TPG reader credit card question: Is the Chase 5/24 rule based on inquiries or new accounts?

Nov 8, 2021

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Since credit card sign-up bonuses remain the best way to rack up a large number of points and miles, it’s critical to understand the various application restrictions from major issuers.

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One of the most important among these is Chase’s 5/24 rule, which says that Chase will likely reject your application if you’ve opened five or more credit cards in the last 24 months across all issuers (excluding most business cards). It can be confusing to understand the practical implications of this restriction, and TPG reader Aaron wants to know whether new inquiries or new accounts are used to determine 5/24 status:

I just applied for the Delta SkyMiles® Platinum American Express Card. Since I already had the Delta SkyMiles® Reserve American Express Card, Amex didn’t do a hard pull. Does this still count against my 5/24 status?

TPG READER Aaron

Before we dive into the Chase side of this question, Aaron hit on a great point about American Express. If you’re an existing cardholder and you apply for a new card, Amex will not perform a hard pull on your credit if you get denied. They use the information they have on file for you to conditionally approve you, then perform a hard pull to double-check that there have been no major changes to your credit report.

In my experience, this results in a considerable lag time for Amex hard pulls showing up on my credit report. With other banks such as Citi and Capital One, my credit-monitoring service notifies me about the new inquiry before I’ve received a decision on the application, but Amex can take a bit longer.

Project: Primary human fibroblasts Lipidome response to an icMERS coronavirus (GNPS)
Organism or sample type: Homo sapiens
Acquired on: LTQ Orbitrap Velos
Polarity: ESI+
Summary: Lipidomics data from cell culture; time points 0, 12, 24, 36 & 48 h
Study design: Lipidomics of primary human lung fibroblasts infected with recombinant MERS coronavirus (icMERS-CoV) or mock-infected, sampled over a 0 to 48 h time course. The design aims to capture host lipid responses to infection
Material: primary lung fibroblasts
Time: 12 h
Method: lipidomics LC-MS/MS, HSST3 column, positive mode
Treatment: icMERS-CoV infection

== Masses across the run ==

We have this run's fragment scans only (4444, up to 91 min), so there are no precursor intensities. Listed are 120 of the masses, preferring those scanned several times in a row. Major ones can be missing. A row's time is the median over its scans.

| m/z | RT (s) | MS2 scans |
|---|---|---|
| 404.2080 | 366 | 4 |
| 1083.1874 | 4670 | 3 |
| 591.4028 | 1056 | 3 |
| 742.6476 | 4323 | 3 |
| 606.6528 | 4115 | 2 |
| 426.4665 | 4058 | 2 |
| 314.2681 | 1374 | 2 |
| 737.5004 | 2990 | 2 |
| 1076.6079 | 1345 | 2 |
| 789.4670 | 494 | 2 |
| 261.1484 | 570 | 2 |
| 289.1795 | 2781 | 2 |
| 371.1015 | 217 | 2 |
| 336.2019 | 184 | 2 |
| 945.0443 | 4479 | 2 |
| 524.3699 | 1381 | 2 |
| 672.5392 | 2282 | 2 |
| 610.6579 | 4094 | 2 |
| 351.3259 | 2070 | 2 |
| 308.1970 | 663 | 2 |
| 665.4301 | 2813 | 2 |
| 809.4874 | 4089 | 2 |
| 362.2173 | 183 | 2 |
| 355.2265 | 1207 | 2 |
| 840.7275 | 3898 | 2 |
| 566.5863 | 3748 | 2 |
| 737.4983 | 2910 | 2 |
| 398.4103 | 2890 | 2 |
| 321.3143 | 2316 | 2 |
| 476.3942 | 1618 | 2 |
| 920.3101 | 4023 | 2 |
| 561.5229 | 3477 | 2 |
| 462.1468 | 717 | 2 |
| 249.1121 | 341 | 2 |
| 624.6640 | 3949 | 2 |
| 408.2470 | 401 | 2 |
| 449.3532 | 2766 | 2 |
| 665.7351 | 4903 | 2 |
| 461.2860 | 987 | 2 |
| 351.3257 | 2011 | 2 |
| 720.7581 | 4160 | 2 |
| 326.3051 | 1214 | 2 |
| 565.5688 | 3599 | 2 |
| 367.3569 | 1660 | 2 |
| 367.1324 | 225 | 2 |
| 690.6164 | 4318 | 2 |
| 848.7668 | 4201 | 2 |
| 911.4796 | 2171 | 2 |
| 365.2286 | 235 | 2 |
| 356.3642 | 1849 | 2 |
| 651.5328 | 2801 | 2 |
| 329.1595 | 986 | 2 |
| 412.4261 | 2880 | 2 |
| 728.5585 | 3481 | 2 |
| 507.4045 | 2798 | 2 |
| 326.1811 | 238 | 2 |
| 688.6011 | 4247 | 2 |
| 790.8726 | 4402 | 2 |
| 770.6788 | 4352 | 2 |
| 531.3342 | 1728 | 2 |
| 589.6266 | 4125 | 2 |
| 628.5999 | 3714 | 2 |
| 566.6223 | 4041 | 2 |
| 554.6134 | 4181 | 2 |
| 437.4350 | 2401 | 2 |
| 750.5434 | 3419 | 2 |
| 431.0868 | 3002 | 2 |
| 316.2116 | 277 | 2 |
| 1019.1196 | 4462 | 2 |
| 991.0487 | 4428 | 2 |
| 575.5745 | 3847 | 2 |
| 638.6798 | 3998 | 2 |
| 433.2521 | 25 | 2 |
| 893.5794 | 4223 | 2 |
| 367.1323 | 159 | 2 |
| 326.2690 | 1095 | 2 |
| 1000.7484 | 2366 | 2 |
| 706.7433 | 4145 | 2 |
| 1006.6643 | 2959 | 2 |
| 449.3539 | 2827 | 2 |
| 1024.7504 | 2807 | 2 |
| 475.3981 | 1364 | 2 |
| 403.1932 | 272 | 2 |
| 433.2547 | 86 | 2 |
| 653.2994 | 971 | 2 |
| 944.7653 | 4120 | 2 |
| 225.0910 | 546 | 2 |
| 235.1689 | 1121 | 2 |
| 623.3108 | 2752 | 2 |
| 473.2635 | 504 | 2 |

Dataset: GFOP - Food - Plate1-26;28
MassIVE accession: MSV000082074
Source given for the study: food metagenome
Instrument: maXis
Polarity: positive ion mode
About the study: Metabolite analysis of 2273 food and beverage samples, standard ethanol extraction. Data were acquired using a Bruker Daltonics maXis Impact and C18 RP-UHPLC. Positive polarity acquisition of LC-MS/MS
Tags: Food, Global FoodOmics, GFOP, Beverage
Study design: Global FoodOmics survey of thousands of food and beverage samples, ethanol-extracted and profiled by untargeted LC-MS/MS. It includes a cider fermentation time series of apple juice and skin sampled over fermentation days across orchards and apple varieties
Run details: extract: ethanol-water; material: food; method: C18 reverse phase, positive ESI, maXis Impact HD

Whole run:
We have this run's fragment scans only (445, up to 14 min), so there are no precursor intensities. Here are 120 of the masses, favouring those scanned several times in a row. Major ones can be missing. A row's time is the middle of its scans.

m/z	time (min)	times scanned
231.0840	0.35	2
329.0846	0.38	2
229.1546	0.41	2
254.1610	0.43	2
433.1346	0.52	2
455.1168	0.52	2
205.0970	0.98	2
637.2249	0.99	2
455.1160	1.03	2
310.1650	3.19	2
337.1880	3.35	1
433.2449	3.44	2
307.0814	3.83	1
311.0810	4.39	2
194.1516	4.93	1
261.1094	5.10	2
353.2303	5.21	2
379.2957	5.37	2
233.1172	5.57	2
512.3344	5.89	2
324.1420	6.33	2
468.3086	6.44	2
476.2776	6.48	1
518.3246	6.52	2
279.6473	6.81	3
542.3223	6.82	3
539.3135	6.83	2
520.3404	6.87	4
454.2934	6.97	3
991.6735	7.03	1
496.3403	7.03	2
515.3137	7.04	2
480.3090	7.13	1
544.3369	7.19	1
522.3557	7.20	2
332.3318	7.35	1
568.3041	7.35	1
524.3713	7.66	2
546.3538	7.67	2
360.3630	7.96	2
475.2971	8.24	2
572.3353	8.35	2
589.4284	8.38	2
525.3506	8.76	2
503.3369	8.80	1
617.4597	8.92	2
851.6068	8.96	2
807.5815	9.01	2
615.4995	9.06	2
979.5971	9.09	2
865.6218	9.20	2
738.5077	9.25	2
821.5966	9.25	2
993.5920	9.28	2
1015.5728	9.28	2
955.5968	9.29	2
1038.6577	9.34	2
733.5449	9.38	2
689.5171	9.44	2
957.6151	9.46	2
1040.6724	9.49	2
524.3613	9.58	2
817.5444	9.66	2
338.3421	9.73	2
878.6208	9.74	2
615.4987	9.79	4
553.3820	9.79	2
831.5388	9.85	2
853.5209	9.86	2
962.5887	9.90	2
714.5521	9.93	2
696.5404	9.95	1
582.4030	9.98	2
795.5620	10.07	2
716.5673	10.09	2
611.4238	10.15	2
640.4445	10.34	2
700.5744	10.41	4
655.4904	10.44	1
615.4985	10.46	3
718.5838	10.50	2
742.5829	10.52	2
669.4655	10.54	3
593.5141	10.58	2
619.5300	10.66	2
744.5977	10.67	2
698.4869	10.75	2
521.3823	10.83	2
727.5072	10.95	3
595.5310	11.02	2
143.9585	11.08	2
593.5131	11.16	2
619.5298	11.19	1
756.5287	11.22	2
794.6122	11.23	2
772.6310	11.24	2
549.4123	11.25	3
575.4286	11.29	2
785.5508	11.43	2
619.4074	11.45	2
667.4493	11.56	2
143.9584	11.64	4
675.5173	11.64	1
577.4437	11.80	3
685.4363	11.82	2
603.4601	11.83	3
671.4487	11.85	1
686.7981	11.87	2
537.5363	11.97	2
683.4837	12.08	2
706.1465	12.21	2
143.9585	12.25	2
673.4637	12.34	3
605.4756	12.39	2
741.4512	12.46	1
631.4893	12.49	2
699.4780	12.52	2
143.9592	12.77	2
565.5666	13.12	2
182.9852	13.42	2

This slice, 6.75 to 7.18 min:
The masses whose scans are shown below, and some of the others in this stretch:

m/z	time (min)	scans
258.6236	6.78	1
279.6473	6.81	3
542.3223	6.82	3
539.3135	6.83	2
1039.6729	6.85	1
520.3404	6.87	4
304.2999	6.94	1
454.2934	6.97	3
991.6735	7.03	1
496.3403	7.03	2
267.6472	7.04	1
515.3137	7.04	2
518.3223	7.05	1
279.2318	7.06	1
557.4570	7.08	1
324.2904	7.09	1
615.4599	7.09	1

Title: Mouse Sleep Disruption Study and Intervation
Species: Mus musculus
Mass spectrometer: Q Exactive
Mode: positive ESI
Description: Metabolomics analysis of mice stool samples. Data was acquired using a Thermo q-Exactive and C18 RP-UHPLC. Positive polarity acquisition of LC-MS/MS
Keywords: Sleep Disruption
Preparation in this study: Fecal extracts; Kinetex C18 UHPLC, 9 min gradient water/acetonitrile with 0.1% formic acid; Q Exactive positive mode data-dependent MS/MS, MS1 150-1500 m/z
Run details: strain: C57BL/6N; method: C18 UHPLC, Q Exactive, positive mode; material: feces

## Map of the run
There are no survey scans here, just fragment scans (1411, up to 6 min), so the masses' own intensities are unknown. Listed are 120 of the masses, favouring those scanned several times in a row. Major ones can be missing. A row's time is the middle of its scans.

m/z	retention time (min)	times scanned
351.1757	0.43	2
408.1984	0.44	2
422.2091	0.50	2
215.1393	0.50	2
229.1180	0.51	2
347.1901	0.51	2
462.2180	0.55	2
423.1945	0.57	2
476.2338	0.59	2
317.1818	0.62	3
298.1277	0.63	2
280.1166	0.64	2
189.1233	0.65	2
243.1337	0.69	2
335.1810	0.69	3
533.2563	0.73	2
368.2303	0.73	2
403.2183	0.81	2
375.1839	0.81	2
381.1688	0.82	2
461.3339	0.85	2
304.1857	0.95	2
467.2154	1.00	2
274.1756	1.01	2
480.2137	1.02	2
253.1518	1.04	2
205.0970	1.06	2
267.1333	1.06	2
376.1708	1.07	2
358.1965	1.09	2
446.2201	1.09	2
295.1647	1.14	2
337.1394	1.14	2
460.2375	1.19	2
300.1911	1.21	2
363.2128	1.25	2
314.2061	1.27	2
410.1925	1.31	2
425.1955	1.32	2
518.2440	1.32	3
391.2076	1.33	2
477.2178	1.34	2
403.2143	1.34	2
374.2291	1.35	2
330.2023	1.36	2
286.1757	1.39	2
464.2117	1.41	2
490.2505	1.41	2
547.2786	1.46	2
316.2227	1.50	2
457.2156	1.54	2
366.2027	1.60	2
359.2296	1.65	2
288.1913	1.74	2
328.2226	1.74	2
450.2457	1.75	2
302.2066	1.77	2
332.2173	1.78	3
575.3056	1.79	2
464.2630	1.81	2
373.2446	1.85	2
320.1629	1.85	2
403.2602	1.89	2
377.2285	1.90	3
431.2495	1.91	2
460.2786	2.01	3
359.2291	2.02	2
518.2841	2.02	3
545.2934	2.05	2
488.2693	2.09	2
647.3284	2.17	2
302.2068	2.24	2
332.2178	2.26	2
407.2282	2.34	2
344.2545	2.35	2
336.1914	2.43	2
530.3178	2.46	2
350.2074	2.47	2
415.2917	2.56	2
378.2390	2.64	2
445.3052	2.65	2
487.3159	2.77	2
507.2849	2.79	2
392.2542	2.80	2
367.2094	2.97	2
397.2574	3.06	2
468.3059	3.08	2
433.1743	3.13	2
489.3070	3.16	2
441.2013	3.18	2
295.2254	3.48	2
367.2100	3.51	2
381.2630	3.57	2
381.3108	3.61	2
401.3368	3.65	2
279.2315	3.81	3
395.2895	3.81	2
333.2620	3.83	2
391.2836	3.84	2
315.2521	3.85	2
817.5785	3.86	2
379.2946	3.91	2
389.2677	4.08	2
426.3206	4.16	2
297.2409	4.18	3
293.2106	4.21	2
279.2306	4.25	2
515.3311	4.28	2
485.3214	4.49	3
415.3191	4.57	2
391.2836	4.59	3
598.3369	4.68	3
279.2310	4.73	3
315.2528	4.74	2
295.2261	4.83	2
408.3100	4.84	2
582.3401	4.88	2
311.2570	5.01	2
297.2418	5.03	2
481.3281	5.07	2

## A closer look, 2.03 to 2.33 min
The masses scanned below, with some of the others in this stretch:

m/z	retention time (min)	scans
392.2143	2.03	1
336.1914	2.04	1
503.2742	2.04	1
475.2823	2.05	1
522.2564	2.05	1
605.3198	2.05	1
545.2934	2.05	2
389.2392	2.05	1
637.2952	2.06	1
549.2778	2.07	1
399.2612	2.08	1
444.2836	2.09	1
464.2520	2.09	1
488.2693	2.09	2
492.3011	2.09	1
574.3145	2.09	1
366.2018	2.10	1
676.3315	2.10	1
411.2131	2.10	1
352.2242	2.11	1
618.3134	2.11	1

The important thing here is that if Aaron was approved for the card, he should still expect Amex to hard pull his credit, even if it hasn’t happened just yet. But if he was denied, he won’t have to worry about a temporary drop in his score from a new hard inquiry — with no new account to show for it. This makes it relatively risk-free to apply for Amex cards if you already have at least one, as long as you keep in mind the issuer’s other restrictions.

Now, back to the question at hand. Chase’s 5/24 rule is based on the new accounts on your credit report, not recent inquiries. This means that the Delta SkyMiles® Platinum American Express Card — along with virtually any new personal credit card account from any issuer — will count as a 5/24 slot. Here’s what you need to know:

  • Denied applications do not count against your 5/24 status.
  • Most small business cards don’t count against 5/24.
  • Chase’s denial letters for people over 5/24 use language saying that a customer has “opened too many accounts in a recent period” of time — not that you have too many recent credit inquiries.

Note that this last item can also be a reason for rejected applications, especially with Citi and Capital One banks that are notoriously sensitive to recent inquiries. However, to determine the accounts that count toward 5/24, inquiries alone are not in play.

It’s also worth mentioning that most readers would be better off maxing out their 5/24 slots with Chase before applying for cards with other issuers. Even if Aaron was interested in a potential limited-time elevated offer on an American Express Delta credit card, those offers come around several times a year. Once you go over 5/24, there’s a huge opportunity cost to get back under it again, so I wouldn’t recommend ignoring the 5/24 rule to pursue a bonus like this.

Bottom line

Understanding how Chase counts the 5/24 rule is important so you can figure out where you stand before applying for a Chase card. While getting rejected for a credit card is never fun, the good news is that hard inquiries do not take up your 5/24 slots — though too many of them might cause your application to be rejected, even if you’re under 5/24.

Let us know if you have any head-scratchers you’d like answered for our weekly reader question series. You can tweet us @thepointsguy, message us on Facebook or email us at info@thepointsguy.com.

Additional reporting by Joseph Hostetler. 

Featured photo by John Gribben for The Points Guy.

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